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A Tale of Two Cities
Danny McCooey was taken into the hotel through the back. Baha Mousa was taken out of the hotel through the front.
Earlier, Danny had his dinner with his family at their Falls Road home, got spruced up – it was a Saturday night – and went into Belfast city centre for a drink with his friend Michael Masterson.
Baha was working as a receptionist in the Haitham Hotel in Basra city centre, along with his friend Kifah Taha and other staff.
It was April 30, 1977.
It was September 14, 2003.
Danny and Michael left the bar and were walking along Castle Street when they ran into a British army patrol.
Baha was on the desk when a British army patrol ran into the hotel and ordered everyone to lie on the floor. Soldiers went to the safe and discovered two rifles and two pistols. The owner of the hotel, Haitham Vaha, the man who had hidden the weapons, had fled in the confusion of the raid.
Michael Masterson said, “As we passed, a soldier said, ‘Go on you Irish bastards!’ I stopped and said, ‘Pardon, I can’t understand what you’re saying?’ He kept calling me an ‘Irish bastard’. He took a swing at me with his fist and I threw a punch back. Danny grabbed me by the shoulder and said, ‘Na, don’t get involved with them.’
“I saw another rifle butt getting swung but it missed me and must have hit Danny about the stomach because he fell to the ground, screaming, ‘My stomach, my stomach!’ I went to his aid and asked the Brits for a doctor but they arrested me. The cops had arrived by now. I was put in the back of a jeep. Two Brits went to where Danny was lying, picked him up, half-dragged him to the jeep and then threw him in the back next to me. He was crying about his stomach.”
A workmate of Baha said, “We were taken to a barracks. We were put in a big room with our hands tied and with bags over our heads. But I could see through some
holes in my hood. Soldiers would come in – ordinary soldiers, not officers, mostly with their heads shaved but in uniform – and they would kick us, picking on one after the other. They were kickboxing us in the chest and between the legs and in the back. We were crying and screaming.”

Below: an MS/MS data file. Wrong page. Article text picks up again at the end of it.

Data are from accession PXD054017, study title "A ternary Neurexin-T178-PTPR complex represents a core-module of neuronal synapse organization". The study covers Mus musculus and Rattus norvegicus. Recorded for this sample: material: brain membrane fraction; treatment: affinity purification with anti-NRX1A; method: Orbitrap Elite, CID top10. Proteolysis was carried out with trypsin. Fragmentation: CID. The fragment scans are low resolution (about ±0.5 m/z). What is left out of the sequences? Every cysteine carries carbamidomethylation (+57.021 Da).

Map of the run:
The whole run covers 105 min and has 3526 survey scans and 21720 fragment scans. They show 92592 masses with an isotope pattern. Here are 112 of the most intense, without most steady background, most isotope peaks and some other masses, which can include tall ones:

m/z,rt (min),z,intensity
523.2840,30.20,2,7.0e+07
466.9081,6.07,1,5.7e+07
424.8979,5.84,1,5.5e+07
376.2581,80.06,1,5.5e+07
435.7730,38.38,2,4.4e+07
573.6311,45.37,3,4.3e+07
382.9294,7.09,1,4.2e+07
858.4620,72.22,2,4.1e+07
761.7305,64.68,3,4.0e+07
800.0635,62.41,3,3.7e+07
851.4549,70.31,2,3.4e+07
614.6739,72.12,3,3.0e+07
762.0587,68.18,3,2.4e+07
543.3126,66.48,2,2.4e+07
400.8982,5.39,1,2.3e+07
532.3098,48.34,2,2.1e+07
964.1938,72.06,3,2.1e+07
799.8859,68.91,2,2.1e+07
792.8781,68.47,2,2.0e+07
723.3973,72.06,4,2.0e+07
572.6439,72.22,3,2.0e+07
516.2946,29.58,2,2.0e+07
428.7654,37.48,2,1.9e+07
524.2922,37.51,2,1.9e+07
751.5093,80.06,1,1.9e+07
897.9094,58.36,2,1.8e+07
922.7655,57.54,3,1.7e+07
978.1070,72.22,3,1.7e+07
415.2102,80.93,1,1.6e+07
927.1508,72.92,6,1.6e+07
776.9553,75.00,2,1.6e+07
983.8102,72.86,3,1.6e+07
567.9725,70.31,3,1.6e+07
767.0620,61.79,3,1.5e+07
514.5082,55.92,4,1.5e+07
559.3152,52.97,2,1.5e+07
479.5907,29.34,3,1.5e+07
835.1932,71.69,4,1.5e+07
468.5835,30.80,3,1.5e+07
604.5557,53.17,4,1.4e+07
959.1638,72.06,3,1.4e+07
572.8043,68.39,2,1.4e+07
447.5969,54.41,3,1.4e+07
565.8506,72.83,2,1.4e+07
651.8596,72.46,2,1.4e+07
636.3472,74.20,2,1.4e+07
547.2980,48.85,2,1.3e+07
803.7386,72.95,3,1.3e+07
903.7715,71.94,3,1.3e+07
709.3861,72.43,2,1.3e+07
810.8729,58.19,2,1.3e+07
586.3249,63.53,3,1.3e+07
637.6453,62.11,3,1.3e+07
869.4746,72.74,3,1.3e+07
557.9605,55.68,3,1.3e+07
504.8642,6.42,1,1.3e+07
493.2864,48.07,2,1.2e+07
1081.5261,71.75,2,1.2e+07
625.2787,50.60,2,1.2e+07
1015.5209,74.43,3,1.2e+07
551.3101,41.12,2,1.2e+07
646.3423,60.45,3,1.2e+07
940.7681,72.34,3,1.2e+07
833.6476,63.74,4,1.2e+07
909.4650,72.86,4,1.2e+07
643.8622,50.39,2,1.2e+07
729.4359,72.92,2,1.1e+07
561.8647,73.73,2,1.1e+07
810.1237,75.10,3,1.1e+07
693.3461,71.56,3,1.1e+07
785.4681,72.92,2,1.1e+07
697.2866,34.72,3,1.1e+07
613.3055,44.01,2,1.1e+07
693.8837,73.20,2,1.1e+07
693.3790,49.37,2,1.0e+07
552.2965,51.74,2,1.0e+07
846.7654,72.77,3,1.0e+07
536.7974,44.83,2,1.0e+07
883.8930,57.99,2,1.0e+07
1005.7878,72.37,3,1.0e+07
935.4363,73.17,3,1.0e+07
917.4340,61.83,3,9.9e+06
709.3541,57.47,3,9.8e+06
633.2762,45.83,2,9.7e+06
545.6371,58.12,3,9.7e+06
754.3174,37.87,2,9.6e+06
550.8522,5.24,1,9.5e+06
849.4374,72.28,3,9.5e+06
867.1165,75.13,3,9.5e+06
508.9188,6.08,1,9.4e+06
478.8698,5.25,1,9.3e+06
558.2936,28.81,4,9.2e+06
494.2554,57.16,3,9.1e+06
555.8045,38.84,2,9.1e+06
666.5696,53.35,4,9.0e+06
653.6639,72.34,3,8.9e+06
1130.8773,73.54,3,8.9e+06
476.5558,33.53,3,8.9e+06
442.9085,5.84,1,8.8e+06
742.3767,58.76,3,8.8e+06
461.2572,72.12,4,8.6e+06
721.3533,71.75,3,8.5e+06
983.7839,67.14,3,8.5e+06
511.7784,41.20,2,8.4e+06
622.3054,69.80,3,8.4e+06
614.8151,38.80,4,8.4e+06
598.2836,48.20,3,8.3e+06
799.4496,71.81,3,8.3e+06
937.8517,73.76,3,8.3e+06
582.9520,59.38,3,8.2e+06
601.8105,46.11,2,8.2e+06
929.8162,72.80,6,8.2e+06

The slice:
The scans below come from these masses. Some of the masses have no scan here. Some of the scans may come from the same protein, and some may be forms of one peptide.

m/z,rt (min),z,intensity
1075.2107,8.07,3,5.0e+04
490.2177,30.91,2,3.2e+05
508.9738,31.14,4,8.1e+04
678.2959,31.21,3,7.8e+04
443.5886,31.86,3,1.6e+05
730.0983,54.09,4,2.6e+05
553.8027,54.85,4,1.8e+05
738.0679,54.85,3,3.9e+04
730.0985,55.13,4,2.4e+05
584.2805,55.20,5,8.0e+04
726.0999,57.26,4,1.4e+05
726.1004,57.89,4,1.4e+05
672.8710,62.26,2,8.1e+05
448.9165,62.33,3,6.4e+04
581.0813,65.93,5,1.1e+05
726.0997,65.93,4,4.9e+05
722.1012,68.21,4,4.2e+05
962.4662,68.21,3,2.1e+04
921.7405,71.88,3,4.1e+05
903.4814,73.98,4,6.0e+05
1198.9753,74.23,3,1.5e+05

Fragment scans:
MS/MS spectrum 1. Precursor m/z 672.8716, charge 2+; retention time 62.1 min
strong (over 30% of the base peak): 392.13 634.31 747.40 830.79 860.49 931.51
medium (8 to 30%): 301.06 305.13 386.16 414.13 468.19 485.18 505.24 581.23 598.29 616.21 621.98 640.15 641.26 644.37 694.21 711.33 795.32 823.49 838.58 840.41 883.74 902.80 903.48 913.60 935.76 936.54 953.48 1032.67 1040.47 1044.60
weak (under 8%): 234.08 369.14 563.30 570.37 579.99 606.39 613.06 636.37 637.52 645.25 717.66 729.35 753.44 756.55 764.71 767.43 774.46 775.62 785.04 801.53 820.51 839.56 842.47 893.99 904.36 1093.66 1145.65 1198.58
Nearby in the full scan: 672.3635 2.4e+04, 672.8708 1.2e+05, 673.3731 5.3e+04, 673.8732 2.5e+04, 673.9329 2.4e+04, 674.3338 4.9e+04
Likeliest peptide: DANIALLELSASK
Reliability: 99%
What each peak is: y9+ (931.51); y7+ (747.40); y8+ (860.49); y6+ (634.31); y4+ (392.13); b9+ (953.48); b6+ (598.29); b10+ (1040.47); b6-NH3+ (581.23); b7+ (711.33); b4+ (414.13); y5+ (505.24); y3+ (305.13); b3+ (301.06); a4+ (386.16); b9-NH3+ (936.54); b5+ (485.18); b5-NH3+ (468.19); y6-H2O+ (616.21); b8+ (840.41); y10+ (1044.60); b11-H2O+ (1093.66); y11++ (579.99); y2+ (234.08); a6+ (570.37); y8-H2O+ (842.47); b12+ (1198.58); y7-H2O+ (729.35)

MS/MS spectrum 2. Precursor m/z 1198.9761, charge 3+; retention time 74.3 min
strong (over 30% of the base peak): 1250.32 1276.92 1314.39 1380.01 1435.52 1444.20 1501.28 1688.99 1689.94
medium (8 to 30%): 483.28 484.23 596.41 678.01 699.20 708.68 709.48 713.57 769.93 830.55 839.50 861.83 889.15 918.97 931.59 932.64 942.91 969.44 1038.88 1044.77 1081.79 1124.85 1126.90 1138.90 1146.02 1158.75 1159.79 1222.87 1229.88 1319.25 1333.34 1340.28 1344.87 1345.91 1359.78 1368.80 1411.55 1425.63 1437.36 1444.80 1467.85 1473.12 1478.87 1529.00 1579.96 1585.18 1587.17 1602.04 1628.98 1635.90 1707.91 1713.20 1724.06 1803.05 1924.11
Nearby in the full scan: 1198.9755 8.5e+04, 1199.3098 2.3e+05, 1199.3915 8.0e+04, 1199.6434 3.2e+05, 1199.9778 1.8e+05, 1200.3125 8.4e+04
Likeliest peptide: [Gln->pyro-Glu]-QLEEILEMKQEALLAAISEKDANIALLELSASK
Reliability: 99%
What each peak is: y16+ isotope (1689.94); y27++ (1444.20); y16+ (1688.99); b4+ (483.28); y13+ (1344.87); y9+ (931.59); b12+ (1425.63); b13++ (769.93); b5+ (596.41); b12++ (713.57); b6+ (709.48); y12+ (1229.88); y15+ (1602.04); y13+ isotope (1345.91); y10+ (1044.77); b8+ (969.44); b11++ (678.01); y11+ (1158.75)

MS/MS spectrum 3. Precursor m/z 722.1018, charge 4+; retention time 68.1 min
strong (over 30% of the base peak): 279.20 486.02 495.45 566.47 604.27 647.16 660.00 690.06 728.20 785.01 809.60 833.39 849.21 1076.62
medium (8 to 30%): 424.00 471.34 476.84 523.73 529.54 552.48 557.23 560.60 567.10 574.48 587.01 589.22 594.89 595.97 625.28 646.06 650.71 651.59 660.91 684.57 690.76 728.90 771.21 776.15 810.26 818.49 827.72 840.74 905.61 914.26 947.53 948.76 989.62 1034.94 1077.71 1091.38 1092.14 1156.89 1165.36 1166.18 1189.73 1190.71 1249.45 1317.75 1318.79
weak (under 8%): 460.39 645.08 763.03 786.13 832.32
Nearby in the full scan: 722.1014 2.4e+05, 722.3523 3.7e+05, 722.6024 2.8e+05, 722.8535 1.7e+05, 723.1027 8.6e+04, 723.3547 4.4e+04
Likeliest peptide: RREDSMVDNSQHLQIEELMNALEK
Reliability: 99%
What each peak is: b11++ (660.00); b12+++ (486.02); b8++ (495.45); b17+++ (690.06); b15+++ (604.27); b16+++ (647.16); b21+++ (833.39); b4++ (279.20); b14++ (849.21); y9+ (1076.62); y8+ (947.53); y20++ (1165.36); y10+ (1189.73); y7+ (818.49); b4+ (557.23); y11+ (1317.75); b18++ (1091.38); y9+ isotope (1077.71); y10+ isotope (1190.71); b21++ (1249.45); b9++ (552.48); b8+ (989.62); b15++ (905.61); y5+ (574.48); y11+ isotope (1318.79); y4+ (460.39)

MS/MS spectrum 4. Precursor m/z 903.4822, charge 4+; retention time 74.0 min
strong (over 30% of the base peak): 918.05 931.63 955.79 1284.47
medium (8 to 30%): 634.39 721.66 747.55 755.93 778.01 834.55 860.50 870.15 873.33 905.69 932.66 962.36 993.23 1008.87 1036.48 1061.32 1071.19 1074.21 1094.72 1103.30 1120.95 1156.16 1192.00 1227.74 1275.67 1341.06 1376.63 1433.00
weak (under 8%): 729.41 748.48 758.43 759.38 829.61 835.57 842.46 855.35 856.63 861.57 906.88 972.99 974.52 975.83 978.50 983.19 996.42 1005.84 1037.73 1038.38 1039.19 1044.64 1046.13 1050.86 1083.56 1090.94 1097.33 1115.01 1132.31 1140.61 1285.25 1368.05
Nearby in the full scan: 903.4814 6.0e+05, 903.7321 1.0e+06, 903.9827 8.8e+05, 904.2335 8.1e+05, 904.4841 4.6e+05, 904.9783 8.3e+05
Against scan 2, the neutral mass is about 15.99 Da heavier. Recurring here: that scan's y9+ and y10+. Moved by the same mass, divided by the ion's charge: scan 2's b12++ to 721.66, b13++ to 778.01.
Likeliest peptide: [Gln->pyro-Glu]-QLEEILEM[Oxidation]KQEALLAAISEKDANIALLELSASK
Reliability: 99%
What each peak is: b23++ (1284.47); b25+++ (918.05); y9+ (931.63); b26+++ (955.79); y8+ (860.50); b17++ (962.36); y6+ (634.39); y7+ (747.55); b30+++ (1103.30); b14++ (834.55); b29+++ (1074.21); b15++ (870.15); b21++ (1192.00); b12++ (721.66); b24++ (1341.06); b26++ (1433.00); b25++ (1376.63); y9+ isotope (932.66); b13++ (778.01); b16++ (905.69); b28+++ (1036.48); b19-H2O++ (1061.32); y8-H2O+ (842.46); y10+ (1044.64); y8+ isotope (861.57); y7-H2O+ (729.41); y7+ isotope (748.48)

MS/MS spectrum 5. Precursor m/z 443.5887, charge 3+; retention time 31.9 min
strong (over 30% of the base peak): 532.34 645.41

The men were held for three days.
“They set on Baha especially, and he kept crying that he couldn’t breathe in the hood. He kept asking them to take the bag off and said that he was suffocating. But they laughed at him and kicked him more. One of them said, ‘Stop screaming and you’ll be able to breathe more easily.’ Baha was so scared. Then they increased the kicking on him and he collapsed on the floor.”
Michael Masterson said, “We were taken to the barracks at the Grand Central Hotel. Danny was dragged away. About ten minutes later I heard him screaming. I never saw Danny again.”
Twenty-year-old Danny McCooey was taken from the barracks to the City Hospital but because of the seriousness of his injuries it wouldn’t admit him and he was rushed to the Royal Victoria Hospital. He was bleeding internally, his stomach collapsed and there was a hole in the base of his lungs. He died twenty days later.
Twenty-two-year old Baha Mousa died in the barracks and was taken to a British army field hospital. The death certificate stated that he had died from ‘cardiorespiratory arrest: asphyxia’. His nose had been broken, two of his ribs were broken, the skin had been ripped off his wrists by the handcuffs and his torso was covered in bruises.
Michael Masterson was released without charge in the early hours of 1 May.
Kifah Taha was released without charge from hospital in late September, having suffered severe bruising to his upper abdomen, which led to acute renal failure.
A 20-year-old British soldier was charged with the manslaughter of Danny McCooey but was acquitted. The judge said that the soldier “did what he instinctively thought was necessary in the moment of the threatened attack.”
No soldier has been charged with killing Baha Mousa, though the British have offered his family £4,500 in compensation provided the Mousa family do not hold British forces liable for his death. The family refused to sign the settlement and plans to take the Ministry of Defence to court.
Last week in Basra Tony Blair declared that the prestige and reputation of the British armed forces, a party to the Iraqi ‘peace process’, had never been higher.
Last week in Belfast Tony Blair’s government gave itself powers outside of the terms of the Good Friday Agreement and established the International Monitoring Commission, which will scrutinise and judge potential breaches of the peace process. These powers allow the British to exclude Sinn Fein from a power-sharing executive if the Commission were, for example, to find the IRA guilty of a punishment beating.
That is the policy.
“We do not accept admission of guilt. That is the policy,” an MoD spokesperson said last week, in relation to the beating to death of Baha Mousa. The British army carried out the inquiry into itself. There was no International Monitoring Commission, yet the British exercised the power of exclusion.
The lawyer representing the family of Baha Mousa was banned from the hearing.